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question about constructor

 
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hi, fellow ranchers:
I have questions about the follwoing code:
class base {
base(){} //causing error if commented out
base(int a, int b){}
}
public class test2 extends base{
public test2(int i, int j)
{
super(i,j);
}
}
It says that the compiler will generate a call to the 0 argument superclass constructor if there is no explicit this() or super() at the start of child class. Why do we need to put this o argument
constructor in superclass? Since base class here
is actually a subclass of Object, why Object does not provide this 0 argument constructor?
thanks
victor
 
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victor,
Since you provide a super() that takes two int integer parameter in the test2 constructor, and there is indeed a base constructor takes two int parameter in your base class, you dont need 0 argument base constructor and compiler should not be complaining about no 0 argument base constructor.
I commented out the base() {}, your code complies OK.
 
Anonymous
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My bad, i left out one extra line in child, now,
it will give you a starnge error...
I have questions about the follwoing code:
class base {
base(){} //causing error if commented out
base(int a, int b){}
}
public class test2 extends base{
test2(int k){}
public test2(int i, int j)
{
super(i,j);
}
}
I don't know why it is so?
victor
 
chi Lin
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victor,
the problem now come from the
test(int i){}
constructor you added in.
keep in mind "the contruction of subclass can not be start till the conturction of superclass is done"
when compiler check the above line, since you do not provide either super() or this() in the test(int i) {}, one 0 argument superclass contructor will be inserted implictly then the code become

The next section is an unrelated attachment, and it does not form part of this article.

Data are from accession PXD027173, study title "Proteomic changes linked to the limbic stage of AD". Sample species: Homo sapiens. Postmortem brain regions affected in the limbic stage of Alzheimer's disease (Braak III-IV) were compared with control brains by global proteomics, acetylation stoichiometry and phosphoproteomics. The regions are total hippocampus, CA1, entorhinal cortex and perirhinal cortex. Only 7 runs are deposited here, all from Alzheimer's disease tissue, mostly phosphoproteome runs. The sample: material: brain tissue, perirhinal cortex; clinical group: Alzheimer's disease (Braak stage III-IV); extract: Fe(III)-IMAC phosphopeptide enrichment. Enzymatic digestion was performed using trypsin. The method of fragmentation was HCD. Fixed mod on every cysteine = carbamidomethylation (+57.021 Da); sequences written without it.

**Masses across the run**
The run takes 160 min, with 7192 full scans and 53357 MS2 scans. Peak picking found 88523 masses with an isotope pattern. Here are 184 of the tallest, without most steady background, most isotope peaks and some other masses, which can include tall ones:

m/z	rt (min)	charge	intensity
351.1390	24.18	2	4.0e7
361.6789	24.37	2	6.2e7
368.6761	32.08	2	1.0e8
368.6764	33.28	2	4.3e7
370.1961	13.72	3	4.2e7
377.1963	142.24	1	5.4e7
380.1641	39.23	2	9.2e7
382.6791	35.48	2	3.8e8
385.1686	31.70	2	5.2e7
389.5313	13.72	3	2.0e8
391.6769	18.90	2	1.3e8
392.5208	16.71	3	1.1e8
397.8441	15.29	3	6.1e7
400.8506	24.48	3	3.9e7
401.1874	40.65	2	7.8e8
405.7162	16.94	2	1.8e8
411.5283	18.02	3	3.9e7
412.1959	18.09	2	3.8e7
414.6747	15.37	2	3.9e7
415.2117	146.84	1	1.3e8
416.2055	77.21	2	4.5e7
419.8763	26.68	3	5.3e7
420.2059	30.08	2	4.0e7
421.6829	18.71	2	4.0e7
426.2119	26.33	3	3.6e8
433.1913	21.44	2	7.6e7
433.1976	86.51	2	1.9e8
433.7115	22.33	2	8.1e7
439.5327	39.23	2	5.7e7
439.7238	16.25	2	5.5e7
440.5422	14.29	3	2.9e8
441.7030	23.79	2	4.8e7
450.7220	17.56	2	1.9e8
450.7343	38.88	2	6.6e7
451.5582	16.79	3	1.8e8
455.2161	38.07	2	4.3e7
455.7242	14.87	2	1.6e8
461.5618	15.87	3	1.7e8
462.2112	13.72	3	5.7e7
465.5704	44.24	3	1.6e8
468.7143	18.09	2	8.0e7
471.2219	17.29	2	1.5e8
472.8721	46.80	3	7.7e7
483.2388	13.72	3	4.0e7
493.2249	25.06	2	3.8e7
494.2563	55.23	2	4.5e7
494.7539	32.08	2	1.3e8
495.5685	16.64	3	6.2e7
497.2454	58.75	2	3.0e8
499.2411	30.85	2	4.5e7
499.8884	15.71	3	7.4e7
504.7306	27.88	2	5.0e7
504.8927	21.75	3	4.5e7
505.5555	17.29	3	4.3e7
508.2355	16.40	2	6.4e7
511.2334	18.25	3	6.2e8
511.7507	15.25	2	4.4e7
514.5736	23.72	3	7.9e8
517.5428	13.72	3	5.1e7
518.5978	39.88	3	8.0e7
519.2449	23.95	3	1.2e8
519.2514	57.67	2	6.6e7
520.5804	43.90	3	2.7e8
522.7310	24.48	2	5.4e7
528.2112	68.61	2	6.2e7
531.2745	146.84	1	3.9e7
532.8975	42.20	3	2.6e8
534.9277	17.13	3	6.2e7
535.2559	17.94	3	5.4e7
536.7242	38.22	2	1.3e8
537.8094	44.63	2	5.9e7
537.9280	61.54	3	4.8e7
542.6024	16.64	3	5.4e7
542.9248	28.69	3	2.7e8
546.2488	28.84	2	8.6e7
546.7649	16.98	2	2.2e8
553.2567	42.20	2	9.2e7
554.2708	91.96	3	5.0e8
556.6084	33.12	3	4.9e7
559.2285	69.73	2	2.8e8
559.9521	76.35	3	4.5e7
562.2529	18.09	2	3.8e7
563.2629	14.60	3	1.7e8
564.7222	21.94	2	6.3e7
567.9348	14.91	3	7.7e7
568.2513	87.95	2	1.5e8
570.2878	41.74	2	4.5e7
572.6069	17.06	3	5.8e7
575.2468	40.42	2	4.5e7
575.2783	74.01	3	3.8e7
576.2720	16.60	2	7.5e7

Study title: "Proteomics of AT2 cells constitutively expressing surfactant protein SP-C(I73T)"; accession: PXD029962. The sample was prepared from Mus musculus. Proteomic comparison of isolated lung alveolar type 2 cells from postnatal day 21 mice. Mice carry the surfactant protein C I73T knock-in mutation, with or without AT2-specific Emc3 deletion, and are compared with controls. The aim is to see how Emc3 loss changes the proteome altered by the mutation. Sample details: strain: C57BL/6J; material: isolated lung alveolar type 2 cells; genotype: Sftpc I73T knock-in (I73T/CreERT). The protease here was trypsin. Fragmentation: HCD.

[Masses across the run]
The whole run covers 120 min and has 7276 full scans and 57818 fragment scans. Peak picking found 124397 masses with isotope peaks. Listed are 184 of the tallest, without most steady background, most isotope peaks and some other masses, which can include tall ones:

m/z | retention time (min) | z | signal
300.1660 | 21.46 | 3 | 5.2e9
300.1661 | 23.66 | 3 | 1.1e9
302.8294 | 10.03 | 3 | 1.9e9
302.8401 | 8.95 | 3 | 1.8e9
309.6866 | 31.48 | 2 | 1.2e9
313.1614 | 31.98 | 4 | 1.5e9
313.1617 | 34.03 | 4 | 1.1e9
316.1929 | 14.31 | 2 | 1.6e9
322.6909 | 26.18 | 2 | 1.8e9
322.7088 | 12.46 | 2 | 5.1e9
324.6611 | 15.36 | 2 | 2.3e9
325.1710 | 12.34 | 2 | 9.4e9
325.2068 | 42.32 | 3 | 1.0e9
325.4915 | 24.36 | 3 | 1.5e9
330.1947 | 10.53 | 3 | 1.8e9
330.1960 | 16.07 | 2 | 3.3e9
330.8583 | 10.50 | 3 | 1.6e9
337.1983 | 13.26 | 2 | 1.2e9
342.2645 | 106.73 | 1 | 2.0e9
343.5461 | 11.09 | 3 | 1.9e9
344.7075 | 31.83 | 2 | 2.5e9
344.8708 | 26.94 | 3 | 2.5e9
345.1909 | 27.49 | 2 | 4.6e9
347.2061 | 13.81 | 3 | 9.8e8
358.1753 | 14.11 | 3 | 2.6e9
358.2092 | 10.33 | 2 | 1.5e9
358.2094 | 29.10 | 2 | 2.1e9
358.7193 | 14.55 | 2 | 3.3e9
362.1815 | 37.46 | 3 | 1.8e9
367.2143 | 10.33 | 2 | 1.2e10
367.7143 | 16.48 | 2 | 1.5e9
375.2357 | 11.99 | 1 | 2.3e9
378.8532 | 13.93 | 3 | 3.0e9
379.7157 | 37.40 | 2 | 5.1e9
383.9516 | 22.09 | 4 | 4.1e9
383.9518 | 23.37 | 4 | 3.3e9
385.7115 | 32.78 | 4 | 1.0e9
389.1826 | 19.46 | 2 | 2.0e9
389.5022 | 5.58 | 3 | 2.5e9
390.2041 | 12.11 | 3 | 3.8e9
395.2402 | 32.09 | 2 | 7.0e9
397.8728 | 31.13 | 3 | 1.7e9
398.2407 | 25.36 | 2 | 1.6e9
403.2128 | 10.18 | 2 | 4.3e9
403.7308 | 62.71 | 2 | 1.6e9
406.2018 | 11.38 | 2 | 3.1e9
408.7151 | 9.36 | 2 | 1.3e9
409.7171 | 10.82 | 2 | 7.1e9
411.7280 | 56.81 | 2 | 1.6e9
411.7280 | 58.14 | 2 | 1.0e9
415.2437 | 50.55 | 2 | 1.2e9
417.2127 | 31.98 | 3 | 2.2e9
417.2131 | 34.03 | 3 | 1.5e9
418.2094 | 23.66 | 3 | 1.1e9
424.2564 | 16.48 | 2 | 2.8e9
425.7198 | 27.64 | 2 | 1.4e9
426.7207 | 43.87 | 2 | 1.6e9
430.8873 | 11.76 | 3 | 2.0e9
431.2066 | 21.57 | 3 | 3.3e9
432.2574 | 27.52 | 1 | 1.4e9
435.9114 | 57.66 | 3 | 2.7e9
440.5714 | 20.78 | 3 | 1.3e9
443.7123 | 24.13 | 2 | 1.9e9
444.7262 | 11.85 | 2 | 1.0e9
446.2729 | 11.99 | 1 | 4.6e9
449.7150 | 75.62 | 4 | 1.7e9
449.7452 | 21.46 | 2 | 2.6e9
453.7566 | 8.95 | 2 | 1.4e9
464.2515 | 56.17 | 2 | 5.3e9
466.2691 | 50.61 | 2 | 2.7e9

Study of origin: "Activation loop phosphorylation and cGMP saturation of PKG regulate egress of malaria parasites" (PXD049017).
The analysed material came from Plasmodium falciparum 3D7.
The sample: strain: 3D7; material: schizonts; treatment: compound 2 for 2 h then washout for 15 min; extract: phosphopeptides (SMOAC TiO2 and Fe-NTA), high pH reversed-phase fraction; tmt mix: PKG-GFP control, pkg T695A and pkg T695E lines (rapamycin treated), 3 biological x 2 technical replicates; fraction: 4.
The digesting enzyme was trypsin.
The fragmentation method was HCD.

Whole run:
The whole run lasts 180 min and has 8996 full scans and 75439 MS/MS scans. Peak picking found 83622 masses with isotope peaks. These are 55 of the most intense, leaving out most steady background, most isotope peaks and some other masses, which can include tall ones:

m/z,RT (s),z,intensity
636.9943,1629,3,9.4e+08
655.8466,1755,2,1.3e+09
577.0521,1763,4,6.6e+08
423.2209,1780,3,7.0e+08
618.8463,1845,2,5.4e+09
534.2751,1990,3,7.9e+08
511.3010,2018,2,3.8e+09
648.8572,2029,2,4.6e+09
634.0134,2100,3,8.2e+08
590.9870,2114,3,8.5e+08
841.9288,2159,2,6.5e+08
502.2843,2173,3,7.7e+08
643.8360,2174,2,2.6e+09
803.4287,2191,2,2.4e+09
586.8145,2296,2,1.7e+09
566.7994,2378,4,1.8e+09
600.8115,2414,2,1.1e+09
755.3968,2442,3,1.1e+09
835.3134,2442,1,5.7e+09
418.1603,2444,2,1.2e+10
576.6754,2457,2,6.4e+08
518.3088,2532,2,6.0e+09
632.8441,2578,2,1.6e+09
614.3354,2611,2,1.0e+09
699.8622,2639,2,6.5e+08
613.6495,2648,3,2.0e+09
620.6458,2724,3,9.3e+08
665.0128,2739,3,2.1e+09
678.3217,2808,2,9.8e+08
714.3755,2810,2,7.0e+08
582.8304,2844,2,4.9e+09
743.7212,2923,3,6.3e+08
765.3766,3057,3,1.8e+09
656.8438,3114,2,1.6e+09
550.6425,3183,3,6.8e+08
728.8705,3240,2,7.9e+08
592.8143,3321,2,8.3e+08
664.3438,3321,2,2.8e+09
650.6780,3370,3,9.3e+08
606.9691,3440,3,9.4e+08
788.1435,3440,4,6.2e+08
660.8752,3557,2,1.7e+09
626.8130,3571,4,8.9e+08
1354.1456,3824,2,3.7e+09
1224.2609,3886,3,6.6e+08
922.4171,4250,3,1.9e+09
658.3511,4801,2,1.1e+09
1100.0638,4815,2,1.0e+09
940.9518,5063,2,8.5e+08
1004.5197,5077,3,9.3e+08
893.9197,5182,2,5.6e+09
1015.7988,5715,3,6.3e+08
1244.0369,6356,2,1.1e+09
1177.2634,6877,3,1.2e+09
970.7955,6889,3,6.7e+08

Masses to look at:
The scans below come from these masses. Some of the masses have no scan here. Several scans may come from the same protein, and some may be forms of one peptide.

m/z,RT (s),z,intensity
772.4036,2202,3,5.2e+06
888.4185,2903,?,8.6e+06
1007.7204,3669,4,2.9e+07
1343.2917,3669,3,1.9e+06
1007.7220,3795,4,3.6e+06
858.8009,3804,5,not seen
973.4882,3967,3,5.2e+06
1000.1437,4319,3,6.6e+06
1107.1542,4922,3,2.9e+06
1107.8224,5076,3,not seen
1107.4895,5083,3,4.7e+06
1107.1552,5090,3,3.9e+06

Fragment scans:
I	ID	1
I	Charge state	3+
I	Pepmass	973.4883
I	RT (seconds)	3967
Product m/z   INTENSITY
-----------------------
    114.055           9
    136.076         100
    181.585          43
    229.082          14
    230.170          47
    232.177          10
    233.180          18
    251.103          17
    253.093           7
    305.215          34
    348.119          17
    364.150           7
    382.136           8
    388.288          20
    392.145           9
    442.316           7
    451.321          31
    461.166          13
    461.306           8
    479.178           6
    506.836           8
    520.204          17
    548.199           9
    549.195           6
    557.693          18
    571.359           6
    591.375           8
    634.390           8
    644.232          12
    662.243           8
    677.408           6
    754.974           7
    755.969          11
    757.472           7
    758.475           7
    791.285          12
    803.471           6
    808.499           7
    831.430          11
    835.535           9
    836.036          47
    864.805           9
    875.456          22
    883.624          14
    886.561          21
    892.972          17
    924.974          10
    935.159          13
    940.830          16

test(int i) {
super() // inserted by compiler implictly
}
Then when you commented out base(){}, you dont have any 0 argument constructor in your base definition...compiler flag the error.
hope this help.
 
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The first answer to your question still holds true.
The constructor in the derived class, which takes only one argument, has no explicit calls to the constructor with two arguments, either in the ancestor or in the derived class.
Therefore, the compiler will put an implicit call to super() - without any arguments. If it does not find such a constructor, it will give an error at compile time.
If you change the single argument construcot to use any one ( and only one at a time) of the commented lines then you can comment out the line that is causing you an error

 
Anonymous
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Originally posted by chichih Lin:
victor,
keep in mind "the contruction of subclass can not be start till the conturction of superclass is done"

hope this help.


Thanks for the reply. So, basically, every constructor in child classes need to implicitly
or explicitly call a superclass constructor, right?
Another thing is: base class is actually a subclass of Object, does every constructor of base class implicitly call an Object constructor?
Just want to dig a little deep
victor
 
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Yes it does!!! Object is the mother class of all class, so whenever you create an object (call to a constructor) you make a call to the constructor of Object.
 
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